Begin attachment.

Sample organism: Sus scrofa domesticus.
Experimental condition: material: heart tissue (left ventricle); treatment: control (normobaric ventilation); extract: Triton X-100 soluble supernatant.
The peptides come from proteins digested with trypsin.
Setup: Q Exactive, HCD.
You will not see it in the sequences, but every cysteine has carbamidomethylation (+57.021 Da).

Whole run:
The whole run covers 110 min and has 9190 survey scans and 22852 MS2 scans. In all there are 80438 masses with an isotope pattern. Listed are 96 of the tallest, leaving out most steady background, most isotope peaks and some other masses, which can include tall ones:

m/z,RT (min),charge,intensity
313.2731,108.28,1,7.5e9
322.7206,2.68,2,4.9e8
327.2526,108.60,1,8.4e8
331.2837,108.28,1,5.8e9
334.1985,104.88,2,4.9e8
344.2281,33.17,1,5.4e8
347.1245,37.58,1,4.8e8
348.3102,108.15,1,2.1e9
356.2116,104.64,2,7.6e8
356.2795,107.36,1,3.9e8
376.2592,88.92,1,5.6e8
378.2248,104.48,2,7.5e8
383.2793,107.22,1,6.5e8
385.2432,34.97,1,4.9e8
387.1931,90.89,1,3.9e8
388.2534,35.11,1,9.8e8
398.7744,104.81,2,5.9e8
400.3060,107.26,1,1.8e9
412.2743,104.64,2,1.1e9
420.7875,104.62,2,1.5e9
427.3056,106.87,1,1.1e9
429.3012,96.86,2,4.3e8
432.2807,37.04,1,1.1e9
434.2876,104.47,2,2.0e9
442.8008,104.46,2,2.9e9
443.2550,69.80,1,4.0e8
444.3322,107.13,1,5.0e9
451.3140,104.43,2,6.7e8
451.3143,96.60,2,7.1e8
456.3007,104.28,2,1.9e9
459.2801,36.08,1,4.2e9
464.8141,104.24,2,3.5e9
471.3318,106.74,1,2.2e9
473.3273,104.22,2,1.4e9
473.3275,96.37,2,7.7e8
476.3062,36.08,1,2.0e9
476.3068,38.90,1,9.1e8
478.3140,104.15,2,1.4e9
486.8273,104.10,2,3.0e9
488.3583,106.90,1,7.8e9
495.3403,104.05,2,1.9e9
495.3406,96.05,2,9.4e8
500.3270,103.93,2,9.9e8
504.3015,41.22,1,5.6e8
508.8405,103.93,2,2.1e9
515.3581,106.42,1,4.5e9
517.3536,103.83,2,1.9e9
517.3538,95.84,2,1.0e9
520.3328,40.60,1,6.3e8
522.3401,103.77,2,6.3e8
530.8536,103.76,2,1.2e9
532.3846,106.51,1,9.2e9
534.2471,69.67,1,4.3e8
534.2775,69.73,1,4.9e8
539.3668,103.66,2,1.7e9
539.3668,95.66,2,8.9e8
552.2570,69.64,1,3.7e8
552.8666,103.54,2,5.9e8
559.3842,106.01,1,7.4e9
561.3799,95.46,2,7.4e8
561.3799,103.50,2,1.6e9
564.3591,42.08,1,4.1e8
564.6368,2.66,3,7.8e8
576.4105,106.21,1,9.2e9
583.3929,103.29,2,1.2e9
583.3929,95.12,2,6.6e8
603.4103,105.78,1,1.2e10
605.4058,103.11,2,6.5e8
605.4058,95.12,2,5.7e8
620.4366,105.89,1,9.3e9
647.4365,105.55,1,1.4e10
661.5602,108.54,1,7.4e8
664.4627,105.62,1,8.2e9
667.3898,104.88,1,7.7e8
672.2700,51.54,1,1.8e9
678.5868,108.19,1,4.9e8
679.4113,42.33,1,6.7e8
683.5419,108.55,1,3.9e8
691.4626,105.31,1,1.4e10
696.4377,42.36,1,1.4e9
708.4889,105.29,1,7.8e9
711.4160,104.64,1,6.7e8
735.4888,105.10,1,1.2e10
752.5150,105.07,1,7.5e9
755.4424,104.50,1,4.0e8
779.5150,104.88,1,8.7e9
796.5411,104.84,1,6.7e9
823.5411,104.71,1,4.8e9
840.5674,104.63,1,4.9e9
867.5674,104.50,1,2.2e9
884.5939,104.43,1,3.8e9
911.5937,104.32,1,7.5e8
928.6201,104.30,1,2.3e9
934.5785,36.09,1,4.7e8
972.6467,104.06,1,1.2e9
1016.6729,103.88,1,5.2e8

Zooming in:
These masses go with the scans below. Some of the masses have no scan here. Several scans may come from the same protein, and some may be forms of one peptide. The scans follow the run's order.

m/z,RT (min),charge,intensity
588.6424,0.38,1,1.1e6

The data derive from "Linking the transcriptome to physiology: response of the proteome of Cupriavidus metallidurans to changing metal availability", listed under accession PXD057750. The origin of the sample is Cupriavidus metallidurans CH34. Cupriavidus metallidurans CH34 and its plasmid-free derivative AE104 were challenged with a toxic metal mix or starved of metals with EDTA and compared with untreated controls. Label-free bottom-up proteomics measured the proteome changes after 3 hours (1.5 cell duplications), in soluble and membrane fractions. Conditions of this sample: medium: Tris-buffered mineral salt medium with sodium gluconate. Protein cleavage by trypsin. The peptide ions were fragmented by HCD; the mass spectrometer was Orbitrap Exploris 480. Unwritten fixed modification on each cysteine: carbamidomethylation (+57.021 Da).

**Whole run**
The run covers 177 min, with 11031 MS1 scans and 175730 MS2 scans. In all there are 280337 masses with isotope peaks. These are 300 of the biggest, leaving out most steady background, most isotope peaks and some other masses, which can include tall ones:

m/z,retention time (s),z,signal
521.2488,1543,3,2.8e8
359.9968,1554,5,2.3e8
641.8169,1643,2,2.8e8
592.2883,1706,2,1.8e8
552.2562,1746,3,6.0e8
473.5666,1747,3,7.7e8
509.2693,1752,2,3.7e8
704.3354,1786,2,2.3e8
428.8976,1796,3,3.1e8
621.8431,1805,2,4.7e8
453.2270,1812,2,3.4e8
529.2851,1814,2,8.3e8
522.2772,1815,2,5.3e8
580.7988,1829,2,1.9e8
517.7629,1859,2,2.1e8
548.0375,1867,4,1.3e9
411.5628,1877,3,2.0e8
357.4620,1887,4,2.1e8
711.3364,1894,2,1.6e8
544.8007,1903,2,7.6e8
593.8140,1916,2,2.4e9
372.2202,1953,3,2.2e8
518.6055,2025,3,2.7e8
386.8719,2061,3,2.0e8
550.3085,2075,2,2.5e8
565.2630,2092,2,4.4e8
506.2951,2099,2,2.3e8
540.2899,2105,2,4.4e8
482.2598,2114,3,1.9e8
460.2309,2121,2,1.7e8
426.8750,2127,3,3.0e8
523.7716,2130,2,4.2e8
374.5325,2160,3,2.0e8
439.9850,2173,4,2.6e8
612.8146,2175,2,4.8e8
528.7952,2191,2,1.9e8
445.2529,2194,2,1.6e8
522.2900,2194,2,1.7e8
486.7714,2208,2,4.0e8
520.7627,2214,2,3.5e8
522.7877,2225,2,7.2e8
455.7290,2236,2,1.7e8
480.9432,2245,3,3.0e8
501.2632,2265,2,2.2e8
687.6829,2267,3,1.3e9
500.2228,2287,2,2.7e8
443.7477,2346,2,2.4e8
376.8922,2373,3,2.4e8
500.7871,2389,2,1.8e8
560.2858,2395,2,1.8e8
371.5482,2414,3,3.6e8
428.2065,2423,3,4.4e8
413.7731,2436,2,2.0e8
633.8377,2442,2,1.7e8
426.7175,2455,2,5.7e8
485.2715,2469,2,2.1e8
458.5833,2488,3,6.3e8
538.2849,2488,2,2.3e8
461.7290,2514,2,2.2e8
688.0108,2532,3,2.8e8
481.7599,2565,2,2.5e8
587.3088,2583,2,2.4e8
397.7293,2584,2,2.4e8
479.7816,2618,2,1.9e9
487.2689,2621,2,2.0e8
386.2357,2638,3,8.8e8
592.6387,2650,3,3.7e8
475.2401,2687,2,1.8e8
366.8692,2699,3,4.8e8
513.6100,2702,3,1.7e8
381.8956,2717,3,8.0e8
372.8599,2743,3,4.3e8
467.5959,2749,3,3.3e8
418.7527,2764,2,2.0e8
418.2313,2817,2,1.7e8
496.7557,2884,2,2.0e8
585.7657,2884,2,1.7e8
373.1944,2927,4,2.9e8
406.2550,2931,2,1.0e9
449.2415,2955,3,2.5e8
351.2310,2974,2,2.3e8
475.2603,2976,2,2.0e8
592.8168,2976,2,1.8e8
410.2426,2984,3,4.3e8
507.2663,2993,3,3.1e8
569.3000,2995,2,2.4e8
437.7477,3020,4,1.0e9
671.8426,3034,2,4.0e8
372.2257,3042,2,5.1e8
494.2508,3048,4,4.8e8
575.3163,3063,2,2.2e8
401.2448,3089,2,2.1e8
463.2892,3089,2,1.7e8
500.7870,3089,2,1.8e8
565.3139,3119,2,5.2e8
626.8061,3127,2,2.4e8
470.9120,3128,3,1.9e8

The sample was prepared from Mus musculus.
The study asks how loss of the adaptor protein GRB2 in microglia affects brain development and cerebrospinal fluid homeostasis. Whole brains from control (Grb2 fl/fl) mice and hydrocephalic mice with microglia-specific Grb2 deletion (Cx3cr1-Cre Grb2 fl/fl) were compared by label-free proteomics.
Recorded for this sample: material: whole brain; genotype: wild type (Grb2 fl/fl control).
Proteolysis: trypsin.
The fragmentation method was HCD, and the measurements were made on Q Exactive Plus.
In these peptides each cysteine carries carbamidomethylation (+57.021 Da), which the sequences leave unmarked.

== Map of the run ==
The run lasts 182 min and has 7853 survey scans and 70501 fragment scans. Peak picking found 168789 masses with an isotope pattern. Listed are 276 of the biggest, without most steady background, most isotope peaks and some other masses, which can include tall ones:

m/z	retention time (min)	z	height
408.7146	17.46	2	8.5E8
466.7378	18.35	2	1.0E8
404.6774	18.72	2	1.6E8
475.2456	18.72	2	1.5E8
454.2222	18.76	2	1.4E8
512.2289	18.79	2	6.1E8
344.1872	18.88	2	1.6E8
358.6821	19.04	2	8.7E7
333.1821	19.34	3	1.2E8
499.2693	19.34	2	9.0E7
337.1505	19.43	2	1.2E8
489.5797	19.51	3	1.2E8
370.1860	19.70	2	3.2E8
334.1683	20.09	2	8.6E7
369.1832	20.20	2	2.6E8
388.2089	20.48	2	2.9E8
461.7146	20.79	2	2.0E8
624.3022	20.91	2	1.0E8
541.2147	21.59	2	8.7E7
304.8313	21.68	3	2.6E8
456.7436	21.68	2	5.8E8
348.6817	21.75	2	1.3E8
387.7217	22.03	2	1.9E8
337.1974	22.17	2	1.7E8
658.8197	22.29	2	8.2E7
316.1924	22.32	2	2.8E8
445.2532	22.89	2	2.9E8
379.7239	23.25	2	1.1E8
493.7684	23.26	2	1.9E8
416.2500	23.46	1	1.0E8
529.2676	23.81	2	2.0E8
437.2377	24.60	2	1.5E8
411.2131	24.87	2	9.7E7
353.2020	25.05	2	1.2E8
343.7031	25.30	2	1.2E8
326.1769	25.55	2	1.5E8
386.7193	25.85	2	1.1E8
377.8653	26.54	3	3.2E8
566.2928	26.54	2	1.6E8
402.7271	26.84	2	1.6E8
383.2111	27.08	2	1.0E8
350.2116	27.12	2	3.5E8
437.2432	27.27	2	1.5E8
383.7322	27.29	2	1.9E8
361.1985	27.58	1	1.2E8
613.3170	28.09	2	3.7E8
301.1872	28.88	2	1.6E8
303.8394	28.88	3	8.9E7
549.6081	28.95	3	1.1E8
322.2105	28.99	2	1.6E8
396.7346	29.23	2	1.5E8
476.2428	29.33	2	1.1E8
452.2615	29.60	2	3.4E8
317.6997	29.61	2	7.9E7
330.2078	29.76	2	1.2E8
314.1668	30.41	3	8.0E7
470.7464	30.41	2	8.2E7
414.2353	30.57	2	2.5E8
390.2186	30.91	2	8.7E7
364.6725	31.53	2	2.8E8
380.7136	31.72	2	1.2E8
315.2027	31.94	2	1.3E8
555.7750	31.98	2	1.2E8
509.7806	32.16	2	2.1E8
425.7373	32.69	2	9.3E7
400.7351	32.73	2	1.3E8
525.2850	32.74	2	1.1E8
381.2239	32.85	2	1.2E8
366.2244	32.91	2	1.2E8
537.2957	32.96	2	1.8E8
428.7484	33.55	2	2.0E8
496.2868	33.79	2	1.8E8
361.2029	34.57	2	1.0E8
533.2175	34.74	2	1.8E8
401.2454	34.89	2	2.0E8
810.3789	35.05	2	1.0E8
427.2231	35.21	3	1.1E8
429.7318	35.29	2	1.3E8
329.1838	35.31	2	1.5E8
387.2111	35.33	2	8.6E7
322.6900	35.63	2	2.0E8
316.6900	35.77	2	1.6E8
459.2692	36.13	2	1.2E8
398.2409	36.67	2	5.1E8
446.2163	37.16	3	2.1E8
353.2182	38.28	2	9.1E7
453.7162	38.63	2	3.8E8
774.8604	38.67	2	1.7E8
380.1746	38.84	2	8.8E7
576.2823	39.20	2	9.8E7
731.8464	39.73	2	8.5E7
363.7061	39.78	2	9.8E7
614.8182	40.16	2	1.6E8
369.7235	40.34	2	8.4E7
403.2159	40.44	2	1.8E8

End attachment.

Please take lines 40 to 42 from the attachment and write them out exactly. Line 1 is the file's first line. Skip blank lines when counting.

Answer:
464.8141,104.24,2,3.5e9
471.3318,106.74,1,2.2e9
473.3273,104.22,2,1.4e9